Why Travis Green Hasn’t Been Re-Signed

travis green

It’s no secret that the Vancouver Canucks have cut salary this season. Like most other sports teams in North America, service and business staff had salaries reduced or were outright released. Even their player signings have been made with one eye to pushing actual cash outlay back. This all makes sense, given the brutal financial climate of the past year. But there’s a difference between trimming fat and cutting bone. Which is head coach Travis Green?

Examining Why Travis Green Isn’t Re-Signed

Evaluating coaching is a tricky thing. It’s very difficult to separate the skills of the player from the system they’re told to play. If something is a bad mesh – think the Sedins blocking shots under Tortorella – who carries the blame? Pretty much the only thing outside the completely objective “eye test” is how the team has done during his tenure. And that, of course, is largely dependent on what players available to him. So with a very, VERY broad brush:

Travis Green joined the Canucks in time for the 2017-18 season. He took over for Willie Desjardins, who finished his three-year tenure with a 30-win year. Bo Horvat was the team’s leading scorer in 2016-17 with 52 points, and the team finished 29th in goals for, 24th in goals against. Pretty much starting at the bottom, there. In Green’s first season, they improved to… 26th in each category and 31 wins. Okay, maybe “improved” is too strong a term. Still, it was a small step forward with a new coach who had success with the farm in Utica. More importantly, Green’s preferred style is much more aggressive than Desjardins’. Shots against climbed by 34, but shots for went up by 189. It’s a trade-off anyone watching is happy to take.

Up, Up, Up!

In 2018-19, they moved up to 25th in goals for but jumped to 20th in goals against. They controlled the number of shots against a bit better, but in working with goaltending coach Ian Clark, the team focussed on guiding what chances were going to be available to opposing teams. Making those more predictable let Jacob Markstrom, Anders Nilsson, and Thatcher Demko narrow their focus a bit during play.

This continued into 2019-20, where the goals against inched up to 17th, but the offence skyrocketed to 8th best in the league. J.T. Miller meshing perfectly with Elias Pettersson and Brock Boeser was a big part of this, as was the brilliant rookie season of Quinn Hughes. Secondary scorers did their jobs, so suddenly there was more than a single threat for opponents to worry about. The Canucks returned to the playoffs with unexpected success. What had been cautious growth after a failed “retooling” showed concrete progress.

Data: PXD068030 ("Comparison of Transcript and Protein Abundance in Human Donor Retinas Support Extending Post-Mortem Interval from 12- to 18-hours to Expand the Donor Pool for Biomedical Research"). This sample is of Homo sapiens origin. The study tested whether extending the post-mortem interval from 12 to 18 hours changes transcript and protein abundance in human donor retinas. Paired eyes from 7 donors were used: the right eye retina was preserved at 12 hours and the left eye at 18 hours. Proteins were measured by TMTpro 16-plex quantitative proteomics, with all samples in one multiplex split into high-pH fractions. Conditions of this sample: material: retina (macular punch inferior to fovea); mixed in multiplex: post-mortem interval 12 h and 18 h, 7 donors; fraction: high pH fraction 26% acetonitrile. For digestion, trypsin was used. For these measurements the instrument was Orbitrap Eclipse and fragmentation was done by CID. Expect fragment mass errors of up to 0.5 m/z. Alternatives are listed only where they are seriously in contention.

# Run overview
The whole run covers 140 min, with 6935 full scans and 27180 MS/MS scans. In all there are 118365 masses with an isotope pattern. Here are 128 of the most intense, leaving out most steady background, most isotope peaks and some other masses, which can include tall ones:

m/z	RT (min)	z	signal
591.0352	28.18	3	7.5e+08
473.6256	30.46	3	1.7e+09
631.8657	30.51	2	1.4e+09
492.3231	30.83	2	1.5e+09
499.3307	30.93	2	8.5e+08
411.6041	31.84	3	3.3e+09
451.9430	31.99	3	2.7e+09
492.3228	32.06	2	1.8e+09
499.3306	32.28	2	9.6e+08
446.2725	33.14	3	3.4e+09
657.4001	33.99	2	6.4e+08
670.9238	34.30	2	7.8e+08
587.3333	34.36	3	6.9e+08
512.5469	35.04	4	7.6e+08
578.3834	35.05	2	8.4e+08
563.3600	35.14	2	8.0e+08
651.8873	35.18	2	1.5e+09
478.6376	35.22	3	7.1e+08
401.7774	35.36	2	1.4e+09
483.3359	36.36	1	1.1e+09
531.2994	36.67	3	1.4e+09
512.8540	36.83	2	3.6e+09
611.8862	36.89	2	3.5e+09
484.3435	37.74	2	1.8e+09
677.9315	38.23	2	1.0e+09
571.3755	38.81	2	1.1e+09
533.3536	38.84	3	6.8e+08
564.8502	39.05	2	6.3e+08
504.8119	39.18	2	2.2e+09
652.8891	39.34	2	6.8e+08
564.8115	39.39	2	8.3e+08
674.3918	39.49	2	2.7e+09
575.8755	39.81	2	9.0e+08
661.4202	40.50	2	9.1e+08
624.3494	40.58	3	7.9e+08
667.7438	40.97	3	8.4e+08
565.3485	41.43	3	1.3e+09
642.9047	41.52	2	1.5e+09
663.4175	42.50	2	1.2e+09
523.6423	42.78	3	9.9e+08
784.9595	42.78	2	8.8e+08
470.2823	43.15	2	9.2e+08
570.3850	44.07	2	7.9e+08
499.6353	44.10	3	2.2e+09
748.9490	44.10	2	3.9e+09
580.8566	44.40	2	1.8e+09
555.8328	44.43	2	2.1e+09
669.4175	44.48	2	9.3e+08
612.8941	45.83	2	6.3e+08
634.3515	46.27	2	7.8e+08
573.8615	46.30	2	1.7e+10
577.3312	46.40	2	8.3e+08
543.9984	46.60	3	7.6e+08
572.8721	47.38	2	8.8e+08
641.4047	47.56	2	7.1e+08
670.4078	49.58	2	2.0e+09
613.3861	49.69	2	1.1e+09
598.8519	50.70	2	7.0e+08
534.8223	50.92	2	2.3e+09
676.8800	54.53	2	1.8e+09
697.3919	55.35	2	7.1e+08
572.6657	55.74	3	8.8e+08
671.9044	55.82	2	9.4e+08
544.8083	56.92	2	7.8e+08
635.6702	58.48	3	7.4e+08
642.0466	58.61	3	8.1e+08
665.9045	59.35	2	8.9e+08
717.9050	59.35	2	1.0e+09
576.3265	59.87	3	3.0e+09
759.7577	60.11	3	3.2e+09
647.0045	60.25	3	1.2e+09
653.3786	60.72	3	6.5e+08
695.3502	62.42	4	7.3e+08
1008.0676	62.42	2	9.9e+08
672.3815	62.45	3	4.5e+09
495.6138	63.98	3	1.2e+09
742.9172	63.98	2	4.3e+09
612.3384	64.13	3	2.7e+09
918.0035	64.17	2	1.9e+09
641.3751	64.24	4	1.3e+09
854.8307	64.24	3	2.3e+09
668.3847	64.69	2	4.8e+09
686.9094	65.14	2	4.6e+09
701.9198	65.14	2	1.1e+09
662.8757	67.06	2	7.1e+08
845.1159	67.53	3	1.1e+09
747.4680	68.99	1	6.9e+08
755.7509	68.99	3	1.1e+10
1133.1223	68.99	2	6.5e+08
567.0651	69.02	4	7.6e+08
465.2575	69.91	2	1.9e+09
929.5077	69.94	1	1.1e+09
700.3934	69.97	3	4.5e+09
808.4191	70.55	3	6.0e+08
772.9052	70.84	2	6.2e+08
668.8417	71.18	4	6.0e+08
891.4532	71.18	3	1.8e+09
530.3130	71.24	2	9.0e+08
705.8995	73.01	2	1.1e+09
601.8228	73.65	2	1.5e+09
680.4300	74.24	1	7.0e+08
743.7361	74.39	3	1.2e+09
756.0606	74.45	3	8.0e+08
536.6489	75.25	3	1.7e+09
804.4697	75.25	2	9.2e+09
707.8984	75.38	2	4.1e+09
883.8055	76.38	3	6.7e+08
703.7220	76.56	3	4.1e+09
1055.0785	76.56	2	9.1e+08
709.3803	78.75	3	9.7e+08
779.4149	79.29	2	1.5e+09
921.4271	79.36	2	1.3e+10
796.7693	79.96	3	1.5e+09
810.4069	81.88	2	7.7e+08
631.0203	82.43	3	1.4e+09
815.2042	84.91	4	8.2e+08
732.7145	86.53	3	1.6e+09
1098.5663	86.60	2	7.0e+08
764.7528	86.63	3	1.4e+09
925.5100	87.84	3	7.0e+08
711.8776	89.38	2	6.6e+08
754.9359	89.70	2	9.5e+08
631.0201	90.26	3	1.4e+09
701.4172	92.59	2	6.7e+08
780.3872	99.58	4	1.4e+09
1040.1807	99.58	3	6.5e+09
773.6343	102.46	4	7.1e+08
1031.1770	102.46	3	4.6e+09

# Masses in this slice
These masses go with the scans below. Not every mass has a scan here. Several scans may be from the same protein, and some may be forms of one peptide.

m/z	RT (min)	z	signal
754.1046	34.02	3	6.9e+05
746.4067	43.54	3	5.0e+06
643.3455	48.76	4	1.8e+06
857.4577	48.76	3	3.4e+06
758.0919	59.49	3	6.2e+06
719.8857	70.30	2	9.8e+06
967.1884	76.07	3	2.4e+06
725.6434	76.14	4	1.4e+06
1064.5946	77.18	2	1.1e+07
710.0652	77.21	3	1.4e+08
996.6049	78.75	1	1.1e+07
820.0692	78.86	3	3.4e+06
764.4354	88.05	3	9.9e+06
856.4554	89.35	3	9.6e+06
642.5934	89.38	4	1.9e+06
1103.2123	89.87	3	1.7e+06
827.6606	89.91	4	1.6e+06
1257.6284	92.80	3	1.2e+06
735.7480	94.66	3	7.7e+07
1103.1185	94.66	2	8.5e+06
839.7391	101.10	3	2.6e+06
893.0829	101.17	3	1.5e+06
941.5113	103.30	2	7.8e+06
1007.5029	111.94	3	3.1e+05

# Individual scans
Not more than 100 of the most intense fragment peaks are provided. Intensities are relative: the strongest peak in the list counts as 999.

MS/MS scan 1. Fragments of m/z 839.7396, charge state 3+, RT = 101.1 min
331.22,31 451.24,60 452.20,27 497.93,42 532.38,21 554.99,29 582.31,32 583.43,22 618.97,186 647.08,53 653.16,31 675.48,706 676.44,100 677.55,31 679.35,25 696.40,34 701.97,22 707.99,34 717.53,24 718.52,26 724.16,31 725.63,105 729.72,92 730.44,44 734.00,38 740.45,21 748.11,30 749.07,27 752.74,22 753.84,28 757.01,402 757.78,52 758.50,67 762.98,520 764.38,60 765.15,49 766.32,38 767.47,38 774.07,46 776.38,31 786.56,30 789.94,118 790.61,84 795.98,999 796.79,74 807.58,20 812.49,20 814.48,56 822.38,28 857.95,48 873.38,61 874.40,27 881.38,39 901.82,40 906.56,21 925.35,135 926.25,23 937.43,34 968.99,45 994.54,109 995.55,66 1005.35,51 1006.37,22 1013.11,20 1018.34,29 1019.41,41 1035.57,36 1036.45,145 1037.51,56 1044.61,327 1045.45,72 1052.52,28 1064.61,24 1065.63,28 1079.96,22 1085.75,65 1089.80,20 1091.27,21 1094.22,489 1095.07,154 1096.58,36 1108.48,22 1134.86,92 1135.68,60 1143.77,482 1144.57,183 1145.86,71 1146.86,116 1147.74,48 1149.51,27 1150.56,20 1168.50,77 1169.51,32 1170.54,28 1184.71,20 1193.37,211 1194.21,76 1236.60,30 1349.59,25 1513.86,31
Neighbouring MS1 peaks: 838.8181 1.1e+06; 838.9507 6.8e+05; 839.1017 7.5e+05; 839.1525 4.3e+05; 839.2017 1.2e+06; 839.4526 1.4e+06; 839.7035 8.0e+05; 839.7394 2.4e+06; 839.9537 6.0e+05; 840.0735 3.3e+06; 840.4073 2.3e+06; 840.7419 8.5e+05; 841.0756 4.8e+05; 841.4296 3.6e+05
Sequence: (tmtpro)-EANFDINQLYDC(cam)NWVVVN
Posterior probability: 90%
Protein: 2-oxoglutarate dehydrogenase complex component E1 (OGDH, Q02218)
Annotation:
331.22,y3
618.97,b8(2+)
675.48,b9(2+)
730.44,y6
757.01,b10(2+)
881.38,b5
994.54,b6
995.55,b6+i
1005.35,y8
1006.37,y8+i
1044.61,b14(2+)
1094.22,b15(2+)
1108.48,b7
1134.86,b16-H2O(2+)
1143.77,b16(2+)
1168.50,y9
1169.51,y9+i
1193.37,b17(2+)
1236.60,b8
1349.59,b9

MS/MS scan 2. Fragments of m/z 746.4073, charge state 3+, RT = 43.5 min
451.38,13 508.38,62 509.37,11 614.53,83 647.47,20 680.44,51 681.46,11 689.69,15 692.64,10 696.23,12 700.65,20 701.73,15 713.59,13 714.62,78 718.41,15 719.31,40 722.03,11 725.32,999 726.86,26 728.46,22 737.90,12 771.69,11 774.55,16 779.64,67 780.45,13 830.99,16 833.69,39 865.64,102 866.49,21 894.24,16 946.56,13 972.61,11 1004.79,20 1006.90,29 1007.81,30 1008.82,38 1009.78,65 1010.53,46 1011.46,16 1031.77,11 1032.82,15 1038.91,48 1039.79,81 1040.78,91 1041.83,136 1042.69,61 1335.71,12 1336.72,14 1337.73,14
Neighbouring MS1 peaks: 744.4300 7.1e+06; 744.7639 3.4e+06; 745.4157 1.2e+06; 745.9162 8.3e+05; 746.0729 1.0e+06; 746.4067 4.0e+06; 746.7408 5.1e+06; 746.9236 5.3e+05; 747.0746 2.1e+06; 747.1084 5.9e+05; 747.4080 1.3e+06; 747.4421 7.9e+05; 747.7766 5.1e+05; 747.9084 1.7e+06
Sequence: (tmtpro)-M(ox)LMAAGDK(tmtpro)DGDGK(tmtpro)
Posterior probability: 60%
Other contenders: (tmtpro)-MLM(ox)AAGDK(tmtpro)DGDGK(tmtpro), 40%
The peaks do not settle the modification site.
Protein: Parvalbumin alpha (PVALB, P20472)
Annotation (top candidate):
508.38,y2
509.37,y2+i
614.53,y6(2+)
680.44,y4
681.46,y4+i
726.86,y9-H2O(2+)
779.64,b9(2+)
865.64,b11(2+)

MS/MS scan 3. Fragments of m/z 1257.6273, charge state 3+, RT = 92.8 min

Now, the Punchline!

The 2020-21 season has been hard, starting almost immediately after their playoff run. Losing out on free agents for various reasons, the cash crunch, and the massive COVID-19 outbreak all made for a chaotic year. A never-explained season-ending injury to their most skilled player put a bow on the year, even if it took a month to recognize it. Even as the team drags itself to season’s end, delaying the playoffs for the Scotia North division, questions abound.

The most obvious one is whether the coach who has been with the team for their return to playoff hockey will remain.

But What’s He Done For Us Lately?

Travis Green‘s record isn’t great. He’s made the playoffs once in four years. Even counting overtime losses as “ties” (they aren’t) won’t get him to .500 during his Canucks tenure. Team scoring has dried up, especially compared to other years. Four years isn’t exceptional for an NHL head coach, so it wouldn’t be a surprise to see him fired.


The general manager Jim Benning says he’s not interested in changing coaches. The players say they like playing for Travis Green. Media observers have a lot of respect for the job Green has done in a trying year. Even the owner has tweeted out his support, whatever that means in sports. Green himself, of course, refuses to discuss it beyond wanting to stay with the team. But if he does go to free agency once his contract expires in June, it’s likely he won’t last a week. Jobs are already available in a few markets, and others may well open between now and the start of the playoffs.

By any normal metric, Travis Green should be signed by now. Leaving him as a “lame duck” coach has to have an effect not only on him but on how he approaches the last week of his current deal. This goes for the rest of the coaching staff as well.  The only reason for holding off on signing your coaching staff is because new general managers like to hire their own.

This means that while Green may not make it to next year, it could be not because of his actions, but because of a change over his head.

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